Soil Fungus Causing Lung Infections Now in Every U.S. State, Doctors Clueless
SOIL FUNGUS “HISTO” IS NOW IN ALL U.S. STATES, BUT DOCTORS ARE CLUELESS TO RISKS
There is a soil fungus that causes lung infections in the U.S. that researchers first started following back in the 1950’s called histoplasma. The CDC’s website says that “histo” is a soild fungus that you can find only in the soil of central and eastern states, primarily Ohio and the Mississippi River valleys. While histo is definitely there, the CDC’s data is based on research from at least 70 years ago. And that is clearly outdated, as a news study has found that histo is in the soil of all U.S states, and that most local doctors remain essentially clueless of the threat.
HISTOPLASMA SOIL FUNGUS SPREAD COULD BE DUE TO GLOBAL WARMING
The study analyzed over 45 million Medicare fee-for-service beneficiaries between 2007 and 2016. They focused on diagnoses across the U.S. for 3 fungal diseases: coccidioidomycosis, blastomycosis and, of course, histo. Histo was by far the most common, and has caused clinically relevant rates in at least one county in 48 states, including Washington, DC. One theory why histo has “spread” is that global warming has increased the range this fungus can thrive in. And most local doctors don’t know how to diagnose it, which will become increasingly risky for patient health.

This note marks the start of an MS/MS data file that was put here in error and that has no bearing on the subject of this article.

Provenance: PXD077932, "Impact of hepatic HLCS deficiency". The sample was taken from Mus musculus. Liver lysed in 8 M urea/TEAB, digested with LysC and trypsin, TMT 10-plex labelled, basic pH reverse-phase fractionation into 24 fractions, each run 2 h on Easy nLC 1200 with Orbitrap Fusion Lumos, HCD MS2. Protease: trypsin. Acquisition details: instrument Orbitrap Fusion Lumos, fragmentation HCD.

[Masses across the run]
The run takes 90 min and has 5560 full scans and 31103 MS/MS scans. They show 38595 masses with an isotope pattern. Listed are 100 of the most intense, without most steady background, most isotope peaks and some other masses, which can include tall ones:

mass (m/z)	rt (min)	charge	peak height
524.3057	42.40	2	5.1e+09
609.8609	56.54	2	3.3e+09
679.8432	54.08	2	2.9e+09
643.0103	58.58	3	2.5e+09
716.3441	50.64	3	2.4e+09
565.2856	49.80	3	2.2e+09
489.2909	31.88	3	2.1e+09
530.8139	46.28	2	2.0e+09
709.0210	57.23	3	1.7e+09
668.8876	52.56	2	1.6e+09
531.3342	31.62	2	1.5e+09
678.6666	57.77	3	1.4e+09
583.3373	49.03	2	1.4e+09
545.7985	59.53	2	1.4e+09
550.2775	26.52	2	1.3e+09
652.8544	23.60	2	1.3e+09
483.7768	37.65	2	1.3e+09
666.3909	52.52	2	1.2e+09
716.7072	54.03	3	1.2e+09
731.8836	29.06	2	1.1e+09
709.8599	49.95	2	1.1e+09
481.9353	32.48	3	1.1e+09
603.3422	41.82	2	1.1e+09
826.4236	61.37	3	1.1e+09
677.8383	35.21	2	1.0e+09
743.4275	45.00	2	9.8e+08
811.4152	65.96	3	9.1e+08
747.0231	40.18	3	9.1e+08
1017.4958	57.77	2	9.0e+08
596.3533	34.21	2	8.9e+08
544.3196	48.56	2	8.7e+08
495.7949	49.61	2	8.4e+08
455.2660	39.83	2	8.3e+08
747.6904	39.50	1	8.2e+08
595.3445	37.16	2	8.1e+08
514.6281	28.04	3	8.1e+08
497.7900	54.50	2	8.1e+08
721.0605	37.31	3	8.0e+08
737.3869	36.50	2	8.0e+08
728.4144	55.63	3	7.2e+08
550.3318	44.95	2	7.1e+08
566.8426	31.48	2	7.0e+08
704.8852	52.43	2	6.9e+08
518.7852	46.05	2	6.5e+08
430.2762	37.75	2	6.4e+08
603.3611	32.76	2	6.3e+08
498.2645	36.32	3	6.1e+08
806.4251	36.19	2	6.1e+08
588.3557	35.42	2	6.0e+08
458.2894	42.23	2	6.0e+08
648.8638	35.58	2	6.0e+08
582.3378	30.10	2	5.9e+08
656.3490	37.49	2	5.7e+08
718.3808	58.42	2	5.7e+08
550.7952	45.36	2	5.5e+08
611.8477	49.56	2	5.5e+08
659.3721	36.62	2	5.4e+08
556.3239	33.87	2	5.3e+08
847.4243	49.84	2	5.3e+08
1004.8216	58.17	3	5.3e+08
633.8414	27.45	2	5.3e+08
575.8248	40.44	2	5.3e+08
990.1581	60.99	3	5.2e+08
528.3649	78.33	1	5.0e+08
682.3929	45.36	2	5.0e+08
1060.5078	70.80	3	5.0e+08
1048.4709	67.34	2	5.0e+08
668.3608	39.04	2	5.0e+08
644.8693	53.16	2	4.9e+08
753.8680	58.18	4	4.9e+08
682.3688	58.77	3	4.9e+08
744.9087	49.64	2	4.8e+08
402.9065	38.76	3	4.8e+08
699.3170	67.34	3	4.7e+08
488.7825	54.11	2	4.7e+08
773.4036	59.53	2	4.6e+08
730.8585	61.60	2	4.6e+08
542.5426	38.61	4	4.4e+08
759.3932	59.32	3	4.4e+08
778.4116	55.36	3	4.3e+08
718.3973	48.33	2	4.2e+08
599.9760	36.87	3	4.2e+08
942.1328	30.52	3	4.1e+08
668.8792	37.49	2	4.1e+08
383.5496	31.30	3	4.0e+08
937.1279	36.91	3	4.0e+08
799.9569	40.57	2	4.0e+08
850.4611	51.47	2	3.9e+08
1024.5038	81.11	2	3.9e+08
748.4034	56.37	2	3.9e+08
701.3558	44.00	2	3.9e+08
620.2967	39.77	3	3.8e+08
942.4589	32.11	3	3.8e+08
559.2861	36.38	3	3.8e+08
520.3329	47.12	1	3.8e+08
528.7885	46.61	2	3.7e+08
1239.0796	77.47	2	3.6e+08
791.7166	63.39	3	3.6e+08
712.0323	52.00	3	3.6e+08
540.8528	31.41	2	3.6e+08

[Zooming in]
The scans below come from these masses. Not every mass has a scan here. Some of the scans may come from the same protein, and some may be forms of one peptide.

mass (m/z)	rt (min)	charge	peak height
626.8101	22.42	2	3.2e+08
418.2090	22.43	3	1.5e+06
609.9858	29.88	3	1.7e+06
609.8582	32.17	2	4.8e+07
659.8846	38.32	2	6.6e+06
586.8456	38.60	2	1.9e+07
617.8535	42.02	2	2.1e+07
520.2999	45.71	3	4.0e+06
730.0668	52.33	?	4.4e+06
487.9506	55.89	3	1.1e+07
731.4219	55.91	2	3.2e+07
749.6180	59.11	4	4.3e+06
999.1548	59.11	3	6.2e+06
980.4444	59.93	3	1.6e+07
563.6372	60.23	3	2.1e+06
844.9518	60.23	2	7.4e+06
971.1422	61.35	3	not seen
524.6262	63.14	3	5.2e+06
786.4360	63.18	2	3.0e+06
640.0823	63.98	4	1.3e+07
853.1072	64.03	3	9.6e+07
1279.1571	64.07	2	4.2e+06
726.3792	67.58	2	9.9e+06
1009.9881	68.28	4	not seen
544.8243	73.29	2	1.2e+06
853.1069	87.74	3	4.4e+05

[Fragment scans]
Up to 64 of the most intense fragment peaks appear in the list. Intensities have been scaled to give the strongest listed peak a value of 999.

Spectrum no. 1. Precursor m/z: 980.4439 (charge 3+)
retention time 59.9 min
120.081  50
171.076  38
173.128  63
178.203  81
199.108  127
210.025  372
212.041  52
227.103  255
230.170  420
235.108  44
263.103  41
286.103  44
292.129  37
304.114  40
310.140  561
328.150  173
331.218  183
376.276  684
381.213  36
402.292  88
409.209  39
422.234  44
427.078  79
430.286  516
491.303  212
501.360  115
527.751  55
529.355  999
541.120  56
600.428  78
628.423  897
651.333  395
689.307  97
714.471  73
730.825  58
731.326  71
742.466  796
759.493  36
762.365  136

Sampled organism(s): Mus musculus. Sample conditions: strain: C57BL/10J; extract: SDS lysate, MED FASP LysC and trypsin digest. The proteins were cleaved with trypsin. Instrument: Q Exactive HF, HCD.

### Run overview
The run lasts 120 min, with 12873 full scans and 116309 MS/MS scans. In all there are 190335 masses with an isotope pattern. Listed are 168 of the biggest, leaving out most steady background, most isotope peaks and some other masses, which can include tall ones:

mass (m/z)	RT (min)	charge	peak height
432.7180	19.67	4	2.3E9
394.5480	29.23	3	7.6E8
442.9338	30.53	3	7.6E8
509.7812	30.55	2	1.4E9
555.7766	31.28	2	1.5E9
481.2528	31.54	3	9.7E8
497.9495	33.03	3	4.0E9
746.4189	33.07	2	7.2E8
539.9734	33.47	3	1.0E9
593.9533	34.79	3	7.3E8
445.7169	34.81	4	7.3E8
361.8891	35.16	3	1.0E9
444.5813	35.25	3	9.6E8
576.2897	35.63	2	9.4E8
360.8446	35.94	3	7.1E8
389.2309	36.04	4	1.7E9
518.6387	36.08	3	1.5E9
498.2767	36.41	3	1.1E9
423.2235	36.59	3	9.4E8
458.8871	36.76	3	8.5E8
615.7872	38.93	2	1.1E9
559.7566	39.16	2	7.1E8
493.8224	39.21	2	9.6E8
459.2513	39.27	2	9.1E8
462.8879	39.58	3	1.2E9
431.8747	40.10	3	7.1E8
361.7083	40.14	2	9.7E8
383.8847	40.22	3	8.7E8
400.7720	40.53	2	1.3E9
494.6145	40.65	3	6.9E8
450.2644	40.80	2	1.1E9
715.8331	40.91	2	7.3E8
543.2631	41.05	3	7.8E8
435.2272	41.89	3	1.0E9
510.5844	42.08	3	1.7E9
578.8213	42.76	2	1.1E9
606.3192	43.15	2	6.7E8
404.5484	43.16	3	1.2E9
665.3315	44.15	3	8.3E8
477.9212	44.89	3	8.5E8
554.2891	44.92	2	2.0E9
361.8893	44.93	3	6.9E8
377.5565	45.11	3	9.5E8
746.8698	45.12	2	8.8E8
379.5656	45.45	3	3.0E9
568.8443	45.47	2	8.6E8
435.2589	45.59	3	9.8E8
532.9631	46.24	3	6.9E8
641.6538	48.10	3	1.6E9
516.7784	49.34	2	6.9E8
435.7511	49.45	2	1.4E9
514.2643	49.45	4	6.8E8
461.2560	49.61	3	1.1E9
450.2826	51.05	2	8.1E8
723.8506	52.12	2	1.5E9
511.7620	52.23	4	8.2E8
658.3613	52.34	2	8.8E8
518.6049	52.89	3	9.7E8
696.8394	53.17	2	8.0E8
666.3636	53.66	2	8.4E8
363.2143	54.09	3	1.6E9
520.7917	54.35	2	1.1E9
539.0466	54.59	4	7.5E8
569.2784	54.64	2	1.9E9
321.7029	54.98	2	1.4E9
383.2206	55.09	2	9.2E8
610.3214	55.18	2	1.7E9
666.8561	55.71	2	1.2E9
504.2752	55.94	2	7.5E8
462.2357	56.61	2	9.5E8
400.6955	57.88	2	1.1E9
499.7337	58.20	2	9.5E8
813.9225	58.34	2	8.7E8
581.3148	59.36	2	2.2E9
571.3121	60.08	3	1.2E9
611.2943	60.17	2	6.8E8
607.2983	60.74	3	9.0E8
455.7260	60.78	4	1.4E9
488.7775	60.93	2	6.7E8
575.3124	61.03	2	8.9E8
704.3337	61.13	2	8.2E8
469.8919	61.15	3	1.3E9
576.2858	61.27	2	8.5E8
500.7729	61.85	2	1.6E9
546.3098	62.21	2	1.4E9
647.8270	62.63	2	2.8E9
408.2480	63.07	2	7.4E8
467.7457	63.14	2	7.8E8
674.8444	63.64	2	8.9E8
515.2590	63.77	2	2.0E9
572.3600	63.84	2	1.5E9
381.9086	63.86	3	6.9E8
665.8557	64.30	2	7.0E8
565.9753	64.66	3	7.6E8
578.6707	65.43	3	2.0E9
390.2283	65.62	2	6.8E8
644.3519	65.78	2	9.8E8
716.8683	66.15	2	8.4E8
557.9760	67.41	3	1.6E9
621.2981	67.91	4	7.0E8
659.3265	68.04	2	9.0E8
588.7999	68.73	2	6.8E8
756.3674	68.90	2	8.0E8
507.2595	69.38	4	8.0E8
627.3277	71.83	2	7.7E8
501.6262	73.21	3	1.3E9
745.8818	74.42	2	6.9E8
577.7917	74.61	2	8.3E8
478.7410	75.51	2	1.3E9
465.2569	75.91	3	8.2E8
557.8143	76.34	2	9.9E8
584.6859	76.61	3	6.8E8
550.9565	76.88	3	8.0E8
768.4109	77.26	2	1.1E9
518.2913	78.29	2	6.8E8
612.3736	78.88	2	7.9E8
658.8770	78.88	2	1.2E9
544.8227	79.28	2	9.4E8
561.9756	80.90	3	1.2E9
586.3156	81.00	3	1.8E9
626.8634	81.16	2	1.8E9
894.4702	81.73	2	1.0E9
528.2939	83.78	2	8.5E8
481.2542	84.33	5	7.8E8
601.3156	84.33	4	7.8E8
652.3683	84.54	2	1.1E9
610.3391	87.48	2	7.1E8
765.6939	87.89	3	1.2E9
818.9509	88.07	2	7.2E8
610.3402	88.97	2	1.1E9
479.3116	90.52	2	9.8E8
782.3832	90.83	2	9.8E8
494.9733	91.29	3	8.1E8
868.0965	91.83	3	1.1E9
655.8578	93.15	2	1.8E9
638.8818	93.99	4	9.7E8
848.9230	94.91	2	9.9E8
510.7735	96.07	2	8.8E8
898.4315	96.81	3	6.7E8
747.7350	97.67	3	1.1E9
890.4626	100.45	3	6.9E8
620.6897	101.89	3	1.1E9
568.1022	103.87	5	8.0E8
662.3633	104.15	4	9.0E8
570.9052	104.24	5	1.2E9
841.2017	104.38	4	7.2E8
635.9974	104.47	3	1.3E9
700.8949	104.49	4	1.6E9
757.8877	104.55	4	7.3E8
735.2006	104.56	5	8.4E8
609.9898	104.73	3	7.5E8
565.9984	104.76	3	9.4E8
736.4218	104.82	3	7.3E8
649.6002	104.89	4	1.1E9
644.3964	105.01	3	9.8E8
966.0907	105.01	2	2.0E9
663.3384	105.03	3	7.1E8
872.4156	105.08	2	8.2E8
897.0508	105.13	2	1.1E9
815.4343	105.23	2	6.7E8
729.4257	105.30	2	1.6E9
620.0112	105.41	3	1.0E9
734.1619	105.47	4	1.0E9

HISTO IS USUALLY EASILY TREATED, BUT SOIL FUNGUS INFECTION COULD BE DEADLY
Usually, histo is easily treated in adults, with the majority of those exposed never even developing symptoms. But the immunocompromised are at greater risk, as are infants and people over the age of 55. They can develop a more serious illness, that can include cough, fever, chest pain, body aches, and fatigue. And yes, that sounds like the flu, and covid, and a severe cold. Symptoms can appear 17 days after exposure, with most symptoms disappearing after a month. But if the lung infection spreads out of the lungs, the severity could require months of treatment.
All it takes to be exposed is to disturb the soil, like in a garden or a child playing in the dirt.